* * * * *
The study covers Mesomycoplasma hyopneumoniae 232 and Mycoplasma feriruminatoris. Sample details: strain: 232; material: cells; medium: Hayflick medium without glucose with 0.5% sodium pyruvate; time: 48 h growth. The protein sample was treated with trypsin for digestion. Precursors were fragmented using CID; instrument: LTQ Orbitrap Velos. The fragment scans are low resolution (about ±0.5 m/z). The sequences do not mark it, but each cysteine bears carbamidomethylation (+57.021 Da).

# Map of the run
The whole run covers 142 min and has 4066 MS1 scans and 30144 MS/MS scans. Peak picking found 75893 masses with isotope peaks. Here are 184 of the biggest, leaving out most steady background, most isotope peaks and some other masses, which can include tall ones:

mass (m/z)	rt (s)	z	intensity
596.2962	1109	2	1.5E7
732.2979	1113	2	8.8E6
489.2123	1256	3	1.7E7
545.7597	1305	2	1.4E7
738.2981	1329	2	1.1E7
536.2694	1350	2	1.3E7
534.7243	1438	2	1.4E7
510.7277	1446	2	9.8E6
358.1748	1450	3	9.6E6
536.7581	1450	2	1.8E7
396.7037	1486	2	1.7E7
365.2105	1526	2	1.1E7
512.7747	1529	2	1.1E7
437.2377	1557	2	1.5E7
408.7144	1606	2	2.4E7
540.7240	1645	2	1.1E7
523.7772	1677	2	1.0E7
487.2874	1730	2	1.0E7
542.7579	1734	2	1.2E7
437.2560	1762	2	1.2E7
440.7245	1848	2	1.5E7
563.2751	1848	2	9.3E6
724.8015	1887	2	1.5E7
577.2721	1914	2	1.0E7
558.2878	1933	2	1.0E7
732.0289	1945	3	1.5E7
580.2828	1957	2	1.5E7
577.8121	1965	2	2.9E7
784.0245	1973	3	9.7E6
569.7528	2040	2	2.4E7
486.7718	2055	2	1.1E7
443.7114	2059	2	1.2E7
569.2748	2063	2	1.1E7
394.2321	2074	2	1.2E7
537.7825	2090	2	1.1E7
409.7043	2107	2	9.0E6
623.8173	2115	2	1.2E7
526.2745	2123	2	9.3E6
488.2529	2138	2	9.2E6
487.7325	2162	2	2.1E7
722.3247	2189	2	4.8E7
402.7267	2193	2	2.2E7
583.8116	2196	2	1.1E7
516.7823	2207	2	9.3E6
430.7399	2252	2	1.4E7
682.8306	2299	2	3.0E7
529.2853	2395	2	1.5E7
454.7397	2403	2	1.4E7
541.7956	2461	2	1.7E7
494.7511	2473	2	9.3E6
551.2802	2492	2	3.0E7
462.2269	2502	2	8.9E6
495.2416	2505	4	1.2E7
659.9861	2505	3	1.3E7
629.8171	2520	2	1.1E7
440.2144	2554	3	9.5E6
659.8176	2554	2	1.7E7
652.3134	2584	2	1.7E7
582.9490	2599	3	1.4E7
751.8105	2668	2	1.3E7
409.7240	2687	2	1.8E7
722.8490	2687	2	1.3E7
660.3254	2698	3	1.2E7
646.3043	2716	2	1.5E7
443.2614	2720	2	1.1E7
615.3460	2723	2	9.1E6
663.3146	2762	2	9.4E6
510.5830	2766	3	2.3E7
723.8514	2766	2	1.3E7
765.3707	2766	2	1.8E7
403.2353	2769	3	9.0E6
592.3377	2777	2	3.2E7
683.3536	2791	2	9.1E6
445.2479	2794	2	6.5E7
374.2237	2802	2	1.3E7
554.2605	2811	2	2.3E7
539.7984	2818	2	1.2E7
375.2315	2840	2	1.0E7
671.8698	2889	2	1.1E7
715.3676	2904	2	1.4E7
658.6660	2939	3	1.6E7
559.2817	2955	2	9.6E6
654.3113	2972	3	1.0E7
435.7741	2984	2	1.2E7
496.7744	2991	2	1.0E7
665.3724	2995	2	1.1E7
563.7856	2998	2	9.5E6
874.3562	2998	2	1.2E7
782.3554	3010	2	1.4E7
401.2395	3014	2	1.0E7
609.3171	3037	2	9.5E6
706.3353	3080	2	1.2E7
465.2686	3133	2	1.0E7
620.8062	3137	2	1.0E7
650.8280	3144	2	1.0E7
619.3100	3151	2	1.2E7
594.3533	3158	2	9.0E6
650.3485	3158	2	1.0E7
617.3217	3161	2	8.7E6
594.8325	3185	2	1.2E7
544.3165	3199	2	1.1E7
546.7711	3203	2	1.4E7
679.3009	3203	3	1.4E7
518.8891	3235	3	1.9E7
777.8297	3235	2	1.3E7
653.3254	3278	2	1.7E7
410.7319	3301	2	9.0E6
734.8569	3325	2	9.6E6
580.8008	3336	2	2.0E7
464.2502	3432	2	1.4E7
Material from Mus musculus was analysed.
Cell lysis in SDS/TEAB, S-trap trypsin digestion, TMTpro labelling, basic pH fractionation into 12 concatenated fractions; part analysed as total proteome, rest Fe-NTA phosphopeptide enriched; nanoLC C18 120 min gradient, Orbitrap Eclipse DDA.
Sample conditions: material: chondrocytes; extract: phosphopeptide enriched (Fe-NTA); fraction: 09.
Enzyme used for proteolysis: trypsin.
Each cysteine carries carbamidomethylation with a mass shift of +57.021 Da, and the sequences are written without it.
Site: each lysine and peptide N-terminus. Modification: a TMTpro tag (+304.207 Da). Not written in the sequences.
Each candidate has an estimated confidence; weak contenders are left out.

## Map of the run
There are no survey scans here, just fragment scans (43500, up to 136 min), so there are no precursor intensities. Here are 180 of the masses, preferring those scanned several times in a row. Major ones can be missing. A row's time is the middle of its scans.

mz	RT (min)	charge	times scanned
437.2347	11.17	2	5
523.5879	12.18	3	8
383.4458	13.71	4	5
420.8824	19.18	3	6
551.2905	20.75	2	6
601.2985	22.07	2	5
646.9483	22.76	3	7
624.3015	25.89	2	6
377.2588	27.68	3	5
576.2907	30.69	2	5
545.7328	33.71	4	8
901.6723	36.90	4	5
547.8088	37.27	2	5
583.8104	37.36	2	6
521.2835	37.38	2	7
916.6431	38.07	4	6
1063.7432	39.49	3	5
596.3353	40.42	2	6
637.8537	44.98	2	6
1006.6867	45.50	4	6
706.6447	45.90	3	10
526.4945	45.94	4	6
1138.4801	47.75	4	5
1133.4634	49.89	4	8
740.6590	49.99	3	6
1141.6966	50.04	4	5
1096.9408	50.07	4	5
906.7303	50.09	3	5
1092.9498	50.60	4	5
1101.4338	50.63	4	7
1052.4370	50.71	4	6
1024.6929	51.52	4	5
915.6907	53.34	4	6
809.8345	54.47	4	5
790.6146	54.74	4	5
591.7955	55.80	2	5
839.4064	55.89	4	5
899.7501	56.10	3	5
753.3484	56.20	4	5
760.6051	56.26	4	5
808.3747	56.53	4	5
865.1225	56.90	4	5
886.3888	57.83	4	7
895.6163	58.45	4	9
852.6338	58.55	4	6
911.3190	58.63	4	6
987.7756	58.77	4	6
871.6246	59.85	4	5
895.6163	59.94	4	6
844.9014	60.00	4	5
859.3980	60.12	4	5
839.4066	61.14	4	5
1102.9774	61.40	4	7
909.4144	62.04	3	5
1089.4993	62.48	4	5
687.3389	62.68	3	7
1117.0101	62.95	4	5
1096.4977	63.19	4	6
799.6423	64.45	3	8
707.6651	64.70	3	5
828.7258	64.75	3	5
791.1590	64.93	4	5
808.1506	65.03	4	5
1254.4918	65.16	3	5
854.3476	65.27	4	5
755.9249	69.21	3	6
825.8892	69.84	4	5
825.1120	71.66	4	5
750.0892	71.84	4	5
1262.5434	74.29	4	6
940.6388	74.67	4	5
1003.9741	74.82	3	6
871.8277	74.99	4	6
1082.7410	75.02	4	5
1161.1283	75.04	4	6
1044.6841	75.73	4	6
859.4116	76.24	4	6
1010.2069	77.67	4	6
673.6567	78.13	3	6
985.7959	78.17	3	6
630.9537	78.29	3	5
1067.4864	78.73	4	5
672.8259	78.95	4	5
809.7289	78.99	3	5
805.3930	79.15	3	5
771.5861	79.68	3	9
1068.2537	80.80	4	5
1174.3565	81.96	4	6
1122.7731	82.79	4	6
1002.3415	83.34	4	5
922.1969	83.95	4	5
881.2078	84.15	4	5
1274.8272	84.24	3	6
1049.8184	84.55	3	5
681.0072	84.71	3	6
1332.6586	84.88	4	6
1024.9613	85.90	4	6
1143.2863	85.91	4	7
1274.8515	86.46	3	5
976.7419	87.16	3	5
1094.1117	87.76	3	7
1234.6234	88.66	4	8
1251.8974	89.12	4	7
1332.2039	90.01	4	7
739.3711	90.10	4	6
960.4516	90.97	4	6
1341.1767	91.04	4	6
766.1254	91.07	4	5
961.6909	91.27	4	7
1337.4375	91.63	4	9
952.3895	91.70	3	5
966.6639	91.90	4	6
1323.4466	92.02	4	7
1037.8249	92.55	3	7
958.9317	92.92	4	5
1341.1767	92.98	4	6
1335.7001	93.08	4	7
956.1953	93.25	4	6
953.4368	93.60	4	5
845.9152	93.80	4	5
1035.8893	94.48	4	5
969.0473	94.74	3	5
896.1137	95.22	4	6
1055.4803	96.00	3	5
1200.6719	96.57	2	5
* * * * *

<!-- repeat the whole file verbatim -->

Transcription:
The study covers Mesomycoplasma hyopneumoniae 232 and Mycoplasma feriruminatoris. Sample details: strain: 232; material: cells; medium: Hayflick medium without glucose with 0.5% sodium pyruvate; time: 48 h growth. The protein sample was treated with trypsin for digestion. Precursors were fragmented using CID; instrument: LTQ Orbitrap Velos. The fragment scans are low resolution (about ±0.5 m/z). The sequences do not mark it, but each cysteine bears carbamidomethylation (+57.021 Da).

# Map of the run
The whole run covers 142 min and has 4066 MS1 scans and 30144 MS/MS scans. Peak picking found 75893 masses with isotope peaks. Here are 184 of the biggest, leaving out most steady background, most isotope peaks and some other masses, which can include tall ones:

mass (m/z)	rt (s)	z	intensity
596.2962	1109	2	1.5E7
732.2979	1113	2	8.8E6
489.2123	1256	3	1.7E7
545.7597	1305	2	1.4E7
738.2981	1329	2	1.1E7
536.2694	1350	2	1.3E7
534.7243	1438	2	1.4E7
510.7277	1446	2	9.8E6
358.1748	1450	3	9.6E6
536.7581	1450	2	1.8E7
396.7037	1486	2	1.7E7
365.2105	1526	2	1.1E7
512.7747	1529	2	1.1E7
437.2377	1557	2	1.5E7
408.7144	1606	2	2.4E7
540.7240	1645	2	1.1E7
523.7772	1677	2	1.0E7
487.2874	1730	2	1.0E7
542.7579	1734	2	1.2E7
437.2560	1762	2	1.2E7
440.7245	1848	2	1.5E7
563.2751	1848	2	9.3E6
724.8015	1887	2	1.5E7
577.2721	1914	2	1.0E7
558.2878	1933	2	1.0E7
732.0289	1945	3	1.5E7
580.2828	1957	2	1.5E7
577.8121	1965	2	2.9E7
784.0245	1973	3	9.7E6
569.7528	2040	2	2.4E7
486.7718	2055	2	1.1E7
443.7114	2059	2	1.2E7
569.2748	2063	2	1.1E7
394.2321	2074	2	1.2E7
537.7825	2090	2	1.1E7
409.7043	2107	2	9.0E6
623.8173	2115	2	1.2E7
526.2745	2123	2	9.3E6
488.2529	2138	2	9.2E6
487.7325	2162	2	2.1E7
722.3247	2189	2	4.8E7
402.7267	2193	2	2.2E7
583.8116	2196	2	1.1E7
516.7823	2207	2	9.3E6
430.7399	2252	2	1.4E7
682.8306	2299	2	3.0E7
529.2853	2395	2	1.5E7
454.7397	2403	2	1.4E7
541.7956	2461	2	1.7E7
494.7511	2473	2	9.3E6
551.2802	2492	2	3.0E7
462.2269	2502	2	8.9E6
495.2416	2505	4	1.2E7
659.9861	2505	3	1.3E7
629.8171	2520	2	1.1E7
440.2144	2554	3	9.5E6
659.8176	2554	2	1.7E7
652.3134	2584	2	1.7E7
582.9490	2599	3	1.4E7
751.8105	2668	2	1.3E7
409.7240	2687	2	1.8E7
722.8490	2687	2	1.3E7
660.3254	2698	3	1.2E7
646.3043	2716	2	1.5E7
443.2614	2720	2	1.1E7
615.3460	2723	2	9.1E6
663.3146	2762	2	9.4E6
510.5830	2766	3	2.3E7
723.8514	2766	2	1.3E7
765.3707	2766	2	1.8E7
403.2353	2769	3	9.0E6
592.3377	2777	2	3.2E7
683.3536	2791	2	9.1E6
445.2479	2794	2	6.5E7
374.2237	2802	2	1.3E7
554.2605	2811	2	2.3E7
539.7984	2818	2	1.2E7
375.2315	2840	2	1.0E7
671.8698	2889	2	1.1E7
715.3676	2904	2	1.4E7
658.6660	2939	3	1.6E7
559.2817	2955	2	9.6E6
654.3113	2972	3	1.0E7
435.7741	2984	2	1.2E7
496.7744	2991	2	1.0E7
665.3724	2995	2	1.1E7
563.7856	2998	2	9.5E6
874.3562	2998	2	1.2E7
782.3554	3010	2	1.4E7
401.2395	3014	2	1.0E7
609.3171	3037	2	9.5E6
706.3353	3080	2	1.2E7
465.2686	3133	2	1.0E7
620.8062	3137	2	1.0E7
650.8280	3144	2	1.0E7
619.3100	3151	2	1.2E7
594.3533	3158	2	9.0E6
650.3485	3158	2	1.0E7
617.3217	3161	2	8.7E6
594.8325	3185	2	1.2E7
544.3165	3199	2	1.1E7
546.7711	3203	2	1.4E7
679.3009	3203	3	1.4E7
518.8891	3235	3	1.9E7
777.8297	3235	2	1.3E7
653.3254	3278	2	1.7E7
410.7319	3301	2	9.0E6
734.8569	3325	2	9.6E6
580.8008	3336	2	2.0E7
464.2502	3432	2	1.4E7
Material from Mus musculus was analysed.
Cell lysis in SDS/TEAB, S-trap trypsin digestion, TMTpro labelling, basic pH fractionation into 12 concatenated fractions; part analysed as total proteome, rest Fe-NTA phosphopeptide enriched; nanoLC C18 120 min gradient, Orbitrap Eclipse DDA.
Sample conditions: material: chondrocytes; extract: phosphopeptide enriched (Fe-NTA); fraction: 09.
Enzyme used for proteolysis: trypsin.
Each cysteine carries carbamidomethylation with a mass shift of +57.021 Da, and the sequences are written without it.
Site: each lysine and peptide N-terminus. Modification: a TMTpro tag (+304.207 Da). Not written in the sequences.
Each candidate has an estimated confidence; weak contenders are left out.

## Map of the run
There are no survey scans here, just fragment scans (43500, up to 136 min), so there are no precursor intensities. Here are 180 of the masses, preferring those scanned several times in a row. Major ones can be missing. A row's time is the middle of its scans.

mz	RT (min)	charge	times scanned
437.2347	11.17	2	5
523.5879	12.18	3	8
383.4458	13.71	4	5
420.8824	19.18	3	6
551.2905	20.75	2	6
601.2985	22.07	2	5
646.9483	22.76	3	7
624.3015	25.89	2	6
377.2588	27.68	3	5
576.2907	30.69	2	5
545.7328	33.71	4	8
901.6723	36.90	4	5
547.8088	37.27	2	5
583.8104	37.36	2	6
521.2835	37.38	2	7
916.6431	38.07	4	6
1063.7432	39.49	3	5
596.3353	40.42	2	6
637.8537	44.98	2	6
1006.6867	45.50	4	6
706.6447	45.90	3	10
526.4945	45.94	4	6
1138.4801	47.75	4	5
1133.4634	49.89	4	8
740.6590	49.99	3	6
1141.6966	50.04	4	5
1096.9408	50.07	4	5
906.7303	50.09	3	5
1092.9498	50.60	4	5
1101.4338	50.63	4	7
1052.4370	50.71	4	6
1024.6929	51.52	4	5
915.6907	53.34	4	6
809.8345	54.47	4	5
790.6146	54.74	4	5
591.7955	55.80	2	5
839.4064	55.89	4	5
899.7501	56.10	3	5
753.3484	56.20	4	5
760.6051	56.26	4	5
808.3747	56.53	4	5
865.1225	56.90	4	5
886.3888	57.83	4	7
895.6163	58.45	4	9
852.6338	58.55	4	6
911.3190	58.63	4	6
987.7756	58.77	4	6
871.6246	59.85	4	5
895.6163	59.94	4	6
844.9014	60.00	4	5
859.3980	60.12	4	5
839.4066	61.14	4	5
1102.9774	61.40	4	7
909.4144	62.04	3	5
1089.4993	62.48	4	5
687.3389	62.68	3	7
1117.0101	62.95	4	5
1096.4977	63.19	4	6
799.6423	64.45	3	8
707.6651	64.70	3	5
828.7258	64.75	3	5
791.1590	64.93	4	5
808.1506	65.03	4	5
1254.4918	65.16	3	5
854.3476	65.27	4	5
755.9249	69.21	3	6
825.8892	69.84	4	5
825.1120	71.66	4	5
750.0892	71.84	4	5
1262.5434	74.29	4	6
940.6388	74.67	4	5
1003.9741	74.82	3	6
871.8277	74.99	4	6
1082.7410	75.02	4	5
1161.1283	75.04	4	6
1044.6841	75.73	4	6
859.4116	76.24	4	6
1010.2069	77.67	4	6
673.6567	78.13	3	6
985.7959	78.17	3	6
630.9537	78.29	3	5
1067.4864	78.73	4	5
672.8259	78.95	4	5
809.7289	78.99	3	5
805.3930	79.15	3	5
771.5861	79.68	3	9
1068.2537	80.80	4	5
1174.3565	81.96	4	6
1122.7731	82.79	4	6
1002.3415	83.34	4	5
922.1969	83.95	4	5
881.2078	84.15	4	5
1274.8272	84.24	3	6
1049.8184	84.55	3	5
681.0072	84.71	3	6
1332.6586	84.88	4	6
1024.9613	85.90	4	6
1143.2863	85.91	4	7
1274.8515	86.46	3	5
976.7419	87.16	3	5
1094.1117	87.76	3	7
1234.6234	88.66	4	8
1251.8974	89.12	4	7
1332.2039	90.01	4	7
739.3711	90.10	4	6
960.4516	90.97	4	6
1341.1767	91.04	4	6
766.1254	91.07	4	5
961.6909	91.27	4	7
1337.4375	91.63	4	9
952.3895	91.70	3	5
966.6639	91.90	4	6
1323.4466	92.02	4	7
1037.8249	92.55	3	7
958.9317	92.92	4	5
1341.1767	92.98	4	6
1335.7001	93.08	4	7
956.1953	93.25	4	6
953.4368	93.60	4	5
845.9152	93.80	4	5
1035.8893	94.48	4	5
969.0473	94.74	3	5
896.1137	95.22	4	6
1055.4803	96.00	3	5
1200.6719	96.57	2	5